Exploring my own city: Westgate Park

I hate driving over the Westgate Bridge. It’s a real white-knuckle drive, what with the steep drop over the sides and all the B-doubles thundering past. But if I’m a passenger, that’s a different matter. I always look down at the park below and think that I must visit it one day- and today, on a warm, still Anzac Day- I did. Click on the images to enlarge them.

The lake, a former sand mine, turns a brilliant pink at the end of summer, but there was no colour in it today. There were no noisy miners, and so there was lots of bird life: wrens, honeyeaters, wattlebirds, mudlarks, magpies. It’s hard to believe that it was ever the blighted place it was forty years ago. The Age described it in 1979 as ‘scrofulous scenery indeed … dead water, swamp, sick factories, dead wood, haze, gasping barges, wretched refineries, wheezing chimneys, dead grass, institutional putrefaction’. It’s not like that now. There’s been lots of hard work done here by the Friends of Westgate Park since 1999 – a real gift to the people of Melbourne.

Site of Westgate Park 1984 Weston Langford https://www.westonlangford.com/images/photo/400480/

You can read more about Westgate Park here.

5 responses to “Exploring my own city: Westgate Park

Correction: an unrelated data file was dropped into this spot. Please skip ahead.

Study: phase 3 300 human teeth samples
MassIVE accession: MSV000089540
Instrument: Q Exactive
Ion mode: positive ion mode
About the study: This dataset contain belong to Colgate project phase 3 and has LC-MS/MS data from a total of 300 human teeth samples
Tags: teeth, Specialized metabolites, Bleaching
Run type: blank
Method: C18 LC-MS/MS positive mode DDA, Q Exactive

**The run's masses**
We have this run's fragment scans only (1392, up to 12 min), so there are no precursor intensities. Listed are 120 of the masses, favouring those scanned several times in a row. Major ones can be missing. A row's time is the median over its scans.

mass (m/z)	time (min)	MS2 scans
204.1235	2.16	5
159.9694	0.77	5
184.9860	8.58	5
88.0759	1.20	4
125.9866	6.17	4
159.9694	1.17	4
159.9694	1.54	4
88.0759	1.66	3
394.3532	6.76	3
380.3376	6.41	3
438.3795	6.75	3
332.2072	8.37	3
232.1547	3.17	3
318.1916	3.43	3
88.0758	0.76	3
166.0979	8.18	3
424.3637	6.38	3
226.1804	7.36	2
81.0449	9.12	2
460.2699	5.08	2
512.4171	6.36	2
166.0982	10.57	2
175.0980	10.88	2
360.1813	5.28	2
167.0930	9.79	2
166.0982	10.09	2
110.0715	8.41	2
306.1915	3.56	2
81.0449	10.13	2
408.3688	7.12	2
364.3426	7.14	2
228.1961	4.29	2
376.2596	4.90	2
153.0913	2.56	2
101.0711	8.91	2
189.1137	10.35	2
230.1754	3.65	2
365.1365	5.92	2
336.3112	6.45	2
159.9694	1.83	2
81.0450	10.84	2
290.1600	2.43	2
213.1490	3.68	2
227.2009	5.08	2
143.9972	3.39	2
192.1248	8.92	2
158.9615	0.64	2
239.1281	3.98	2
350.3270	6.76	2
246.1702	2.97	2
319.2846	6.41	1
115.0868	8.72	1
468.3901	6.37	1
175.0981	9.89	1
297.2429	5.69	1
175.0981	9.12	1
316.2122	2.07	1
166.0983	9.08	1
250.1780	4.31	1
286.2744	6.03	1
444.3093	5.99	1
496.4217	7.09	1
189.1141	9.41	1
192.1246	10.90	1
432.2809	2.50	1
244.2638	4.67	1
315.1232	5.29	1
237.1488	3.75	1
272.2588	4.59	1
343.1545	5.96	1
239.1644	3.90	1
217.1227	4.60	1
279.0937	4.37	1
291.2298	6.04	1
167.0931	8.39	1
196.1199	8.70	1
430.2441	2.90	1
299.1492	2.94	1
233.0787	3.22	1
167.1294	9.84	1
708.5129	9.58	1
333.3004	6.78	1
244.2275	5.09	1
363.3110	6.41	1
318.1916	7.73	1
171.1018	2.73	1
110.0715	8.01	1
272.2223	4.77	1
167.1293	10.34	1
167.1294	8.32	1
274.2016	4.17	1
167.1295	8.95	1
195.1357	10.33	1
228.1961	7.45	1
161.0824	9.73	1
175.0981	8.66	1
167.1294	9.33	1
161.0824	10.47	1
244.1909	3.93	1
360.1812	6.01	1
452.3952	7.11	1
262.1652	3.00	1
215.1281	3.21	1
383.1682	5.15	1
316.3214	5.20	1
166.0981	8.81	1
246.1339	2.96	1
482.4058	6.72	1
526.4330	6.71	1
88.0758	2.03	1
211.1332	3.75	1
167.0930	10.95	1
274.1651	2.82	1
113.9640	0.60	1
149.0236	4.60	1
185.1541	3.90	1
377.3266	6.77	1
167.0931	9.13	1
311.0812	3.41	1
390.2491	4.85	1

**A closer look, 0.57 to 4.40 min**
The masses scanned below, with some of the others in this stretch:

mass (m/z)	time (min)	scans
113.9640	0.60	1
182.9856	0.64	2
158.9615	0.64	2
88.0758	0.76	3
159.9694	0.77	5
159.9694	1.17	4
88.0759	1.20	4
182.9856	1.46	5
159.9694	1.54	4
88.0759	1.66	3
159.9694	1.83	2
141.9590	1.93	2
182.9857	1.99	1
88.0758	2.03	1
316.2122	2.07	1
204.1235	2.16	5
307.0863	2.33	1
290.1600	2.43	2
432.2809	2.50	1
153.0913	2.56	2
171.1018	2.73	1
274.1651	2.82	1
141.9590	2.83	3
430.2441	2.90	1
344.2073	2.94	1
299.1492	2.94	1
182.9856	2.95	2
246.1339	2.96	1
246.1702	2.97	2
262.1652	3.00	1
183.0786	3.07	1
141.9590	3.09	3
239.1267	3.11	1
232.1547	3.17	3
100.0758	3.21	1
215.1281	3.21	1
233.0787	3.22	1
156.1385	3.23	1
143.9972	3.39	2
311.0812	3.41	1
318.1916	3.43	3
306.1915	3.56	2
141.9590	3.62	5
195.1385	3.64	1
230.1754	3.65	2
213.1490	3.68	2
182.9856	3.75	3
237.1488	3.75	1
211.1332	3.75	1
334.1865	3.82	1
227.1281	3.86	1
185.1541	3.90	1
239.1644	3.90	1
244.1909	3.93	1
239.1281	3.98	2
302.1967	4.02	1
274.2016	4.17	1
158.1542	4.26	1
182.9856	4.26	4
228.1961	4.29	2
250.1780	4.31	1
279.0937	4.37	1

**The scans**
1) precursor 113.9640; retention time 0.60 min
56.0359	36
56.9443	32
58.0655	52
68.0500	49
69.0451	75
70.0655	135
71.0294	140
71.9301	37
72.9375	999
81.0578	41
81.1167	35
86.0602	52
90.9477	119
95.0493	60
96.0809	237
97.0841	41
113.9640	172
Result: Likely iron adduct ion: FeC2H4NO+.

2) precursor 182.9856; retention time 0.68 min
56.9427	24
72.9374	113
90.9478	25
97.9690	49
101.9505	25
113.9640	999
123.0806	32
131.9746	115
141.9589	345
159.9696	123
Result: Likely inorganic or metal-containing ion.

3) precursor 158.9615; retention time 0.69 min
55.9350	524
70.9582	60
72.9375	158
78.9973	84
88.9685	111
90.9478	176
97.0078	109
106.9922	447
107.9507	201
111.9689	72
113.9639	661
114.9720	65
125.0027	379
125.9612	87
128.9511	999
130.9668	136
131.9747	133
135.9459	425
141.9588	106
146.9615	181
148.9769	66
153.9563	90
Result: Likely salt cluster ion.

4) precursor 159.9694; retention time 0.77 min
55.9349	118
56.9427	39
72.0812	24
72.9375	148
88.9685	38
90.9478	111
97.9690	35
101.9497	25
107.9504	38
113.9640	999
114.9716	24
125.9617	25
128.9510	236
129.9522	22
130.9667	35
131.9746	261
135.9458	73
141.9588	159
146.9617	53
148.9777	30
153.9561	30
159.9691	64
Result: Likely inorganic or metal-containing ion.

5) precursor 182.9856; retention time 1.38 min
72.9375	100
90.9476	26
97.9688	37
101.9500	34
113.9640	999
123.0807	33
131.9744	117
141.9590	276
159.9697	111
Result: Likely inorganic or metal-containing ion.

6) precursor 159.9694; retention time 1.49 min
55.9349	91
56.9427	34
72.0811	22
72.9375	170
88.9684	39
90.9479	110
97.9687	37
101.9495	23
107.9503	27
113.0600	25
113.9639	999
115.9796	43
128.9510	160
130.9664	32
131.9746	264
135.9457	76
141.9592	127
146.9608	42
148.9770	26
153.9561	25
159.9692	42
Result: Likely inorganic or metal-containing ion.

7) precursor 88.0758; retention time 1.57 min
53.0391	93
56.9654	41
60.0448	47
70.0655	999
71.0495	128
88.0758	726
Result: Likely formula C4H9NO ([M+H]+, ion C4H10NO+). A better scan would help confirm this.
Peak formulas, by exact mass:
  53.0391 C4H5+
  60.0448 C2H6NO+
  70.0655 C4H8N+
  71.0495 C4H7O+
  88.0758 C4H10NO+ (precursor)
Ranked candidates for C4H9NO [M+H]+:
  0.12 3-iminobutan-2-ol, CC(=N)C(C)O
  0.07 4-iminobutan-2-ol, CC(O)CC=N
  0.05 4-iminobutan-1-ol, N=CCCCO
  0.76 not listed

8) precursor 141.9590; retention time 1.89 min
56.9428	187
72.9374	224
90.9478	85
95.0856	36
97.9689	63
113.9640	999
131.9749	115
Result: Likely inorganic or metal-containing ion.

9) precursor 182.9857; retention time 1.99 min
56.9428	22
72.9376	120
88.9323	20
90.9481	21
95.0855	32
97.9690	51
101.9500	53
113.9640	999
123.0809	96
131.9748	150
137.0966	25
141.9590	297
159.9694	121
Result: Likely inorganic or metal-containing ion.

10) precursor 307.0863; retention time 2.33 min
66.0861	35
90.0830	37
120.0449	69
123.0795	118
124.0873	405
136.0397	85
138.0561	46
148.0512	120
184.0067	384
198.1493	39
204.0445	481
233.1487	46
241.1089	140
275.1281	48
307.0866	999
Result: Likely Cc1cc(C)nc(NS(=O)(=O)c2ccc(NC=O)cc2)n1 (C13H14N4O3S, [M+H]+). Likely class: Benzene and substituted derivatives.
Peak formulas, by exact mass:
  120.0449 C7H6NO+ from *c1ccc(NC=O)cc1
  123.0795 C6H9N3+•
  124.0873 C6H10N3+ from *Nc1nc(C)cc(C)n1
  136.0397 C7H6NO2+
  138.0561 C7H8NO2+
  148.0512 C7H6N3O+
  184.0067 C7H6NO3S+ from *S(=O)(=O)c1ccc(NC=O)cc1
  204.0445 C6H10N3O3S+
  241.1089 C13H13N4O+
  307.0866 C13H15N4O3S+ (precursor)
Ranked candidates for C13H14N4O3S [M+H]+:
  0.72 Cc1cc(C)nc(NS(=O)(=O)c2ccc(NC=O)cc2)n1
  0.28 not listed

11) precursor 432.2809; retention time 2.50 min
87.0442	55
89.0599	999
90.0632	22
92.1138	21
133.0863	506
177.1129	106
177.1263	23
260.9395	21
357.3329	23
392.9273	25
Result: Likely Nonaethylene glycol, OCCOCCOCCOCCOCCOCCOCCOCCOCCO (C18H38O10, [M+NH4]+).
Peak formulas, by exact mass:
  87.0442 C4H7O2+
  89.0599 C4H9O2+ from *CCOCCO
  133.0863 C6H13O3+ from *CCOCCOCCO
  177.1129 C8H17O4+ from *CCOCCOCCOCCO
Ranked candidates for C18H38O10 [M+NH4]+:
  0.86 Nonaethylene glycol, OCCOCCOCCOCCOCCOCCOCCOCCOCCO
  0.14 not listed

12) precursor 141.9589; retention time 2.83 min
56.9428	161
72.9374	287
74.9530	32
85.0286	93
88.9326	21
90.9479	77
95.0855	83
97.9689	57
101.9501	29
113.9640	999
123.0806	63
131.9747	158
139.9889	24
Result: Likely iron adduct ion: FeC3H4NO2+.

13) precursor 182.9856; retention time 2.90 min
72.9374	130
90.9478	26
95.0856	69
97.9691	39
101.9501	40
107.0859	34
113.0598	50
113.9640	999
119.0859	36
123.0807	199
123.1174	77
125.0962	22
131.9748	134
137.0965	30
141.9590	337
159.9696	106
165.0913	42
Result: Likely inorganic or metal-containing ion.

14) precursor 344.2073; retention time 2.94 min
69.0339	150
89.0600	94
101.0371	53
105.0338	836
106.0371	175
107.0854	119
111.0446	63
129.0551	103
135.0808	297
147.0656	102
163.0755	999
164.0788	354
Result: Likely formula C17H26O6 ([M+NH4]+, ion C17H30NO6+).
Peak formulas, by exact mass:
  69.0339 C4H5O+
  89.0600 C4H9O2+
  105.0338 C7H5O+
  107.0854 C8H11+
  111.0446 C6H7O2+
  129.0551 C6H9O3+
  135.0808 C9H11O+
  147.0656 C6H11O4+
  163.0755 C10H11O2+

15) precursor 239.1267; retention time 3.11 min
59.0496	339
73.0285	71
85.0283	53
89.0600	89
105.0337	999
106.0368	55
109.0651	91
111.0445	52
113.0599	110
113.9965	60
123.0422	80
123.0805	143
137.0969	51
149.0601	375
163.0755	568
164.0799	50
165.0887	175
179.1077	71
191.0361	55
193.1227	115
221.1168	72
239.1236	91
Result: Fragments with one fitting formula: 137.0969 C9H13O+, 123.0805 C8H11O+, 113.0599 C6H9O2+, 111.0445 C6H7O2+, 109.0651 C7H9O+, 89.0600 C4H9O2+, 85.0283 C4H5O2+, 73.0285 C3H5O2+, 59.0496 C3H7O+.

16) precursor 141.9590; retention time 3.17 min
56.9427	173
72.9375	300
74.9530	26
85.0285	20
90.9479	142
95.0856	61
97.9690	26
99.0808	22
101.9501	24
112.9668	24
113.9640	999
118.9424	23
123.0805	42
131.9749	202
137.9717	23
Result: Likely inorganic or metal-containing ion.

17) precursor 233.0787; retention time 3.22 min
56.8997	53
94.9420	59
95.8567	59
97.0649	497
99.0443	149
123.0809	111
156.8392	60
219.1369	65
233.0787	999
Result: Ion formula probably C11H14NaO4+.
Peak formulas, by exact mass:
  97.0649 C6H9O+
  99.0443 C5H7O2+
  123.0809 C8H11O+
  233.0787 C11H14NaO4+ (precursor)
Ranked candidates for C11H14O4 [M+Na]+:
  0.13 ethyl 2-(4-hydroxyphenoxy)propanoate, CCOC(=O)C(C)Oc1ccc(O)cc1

1. The view from the bridge is not what it used to be, with the suicide prevention fencing.

    We’ve visited the park a couple of times, the last when it was really too hot to be walking around so it was a brief visit. It is strange when the water turns pink. Nevertheless, it is great and very naturalised suburban park made from what would be described as wasteland.

    PS We would be much poorer without the photos taken by Weston Langford and your photos are good too.

    • I’ll try to go back and see it when the lake is pink. We were fascinated by the scaffolding under the bridge too. Perhaps there’s always scaffolding there, moving from pylon to pylon?

  2. I can never drive over it without remembering that little girl who was murdered there and the terror she and her siblings must have felt.

  3. I’m not sure I’ve ever driven over this bridge but that tragedy, and the one so well explored by Gandolfo in her novel, keep it vividly in mind.

    But as you say Lisa, the terror of that little girl. It doesn’t bear thinking about. The things people do to children.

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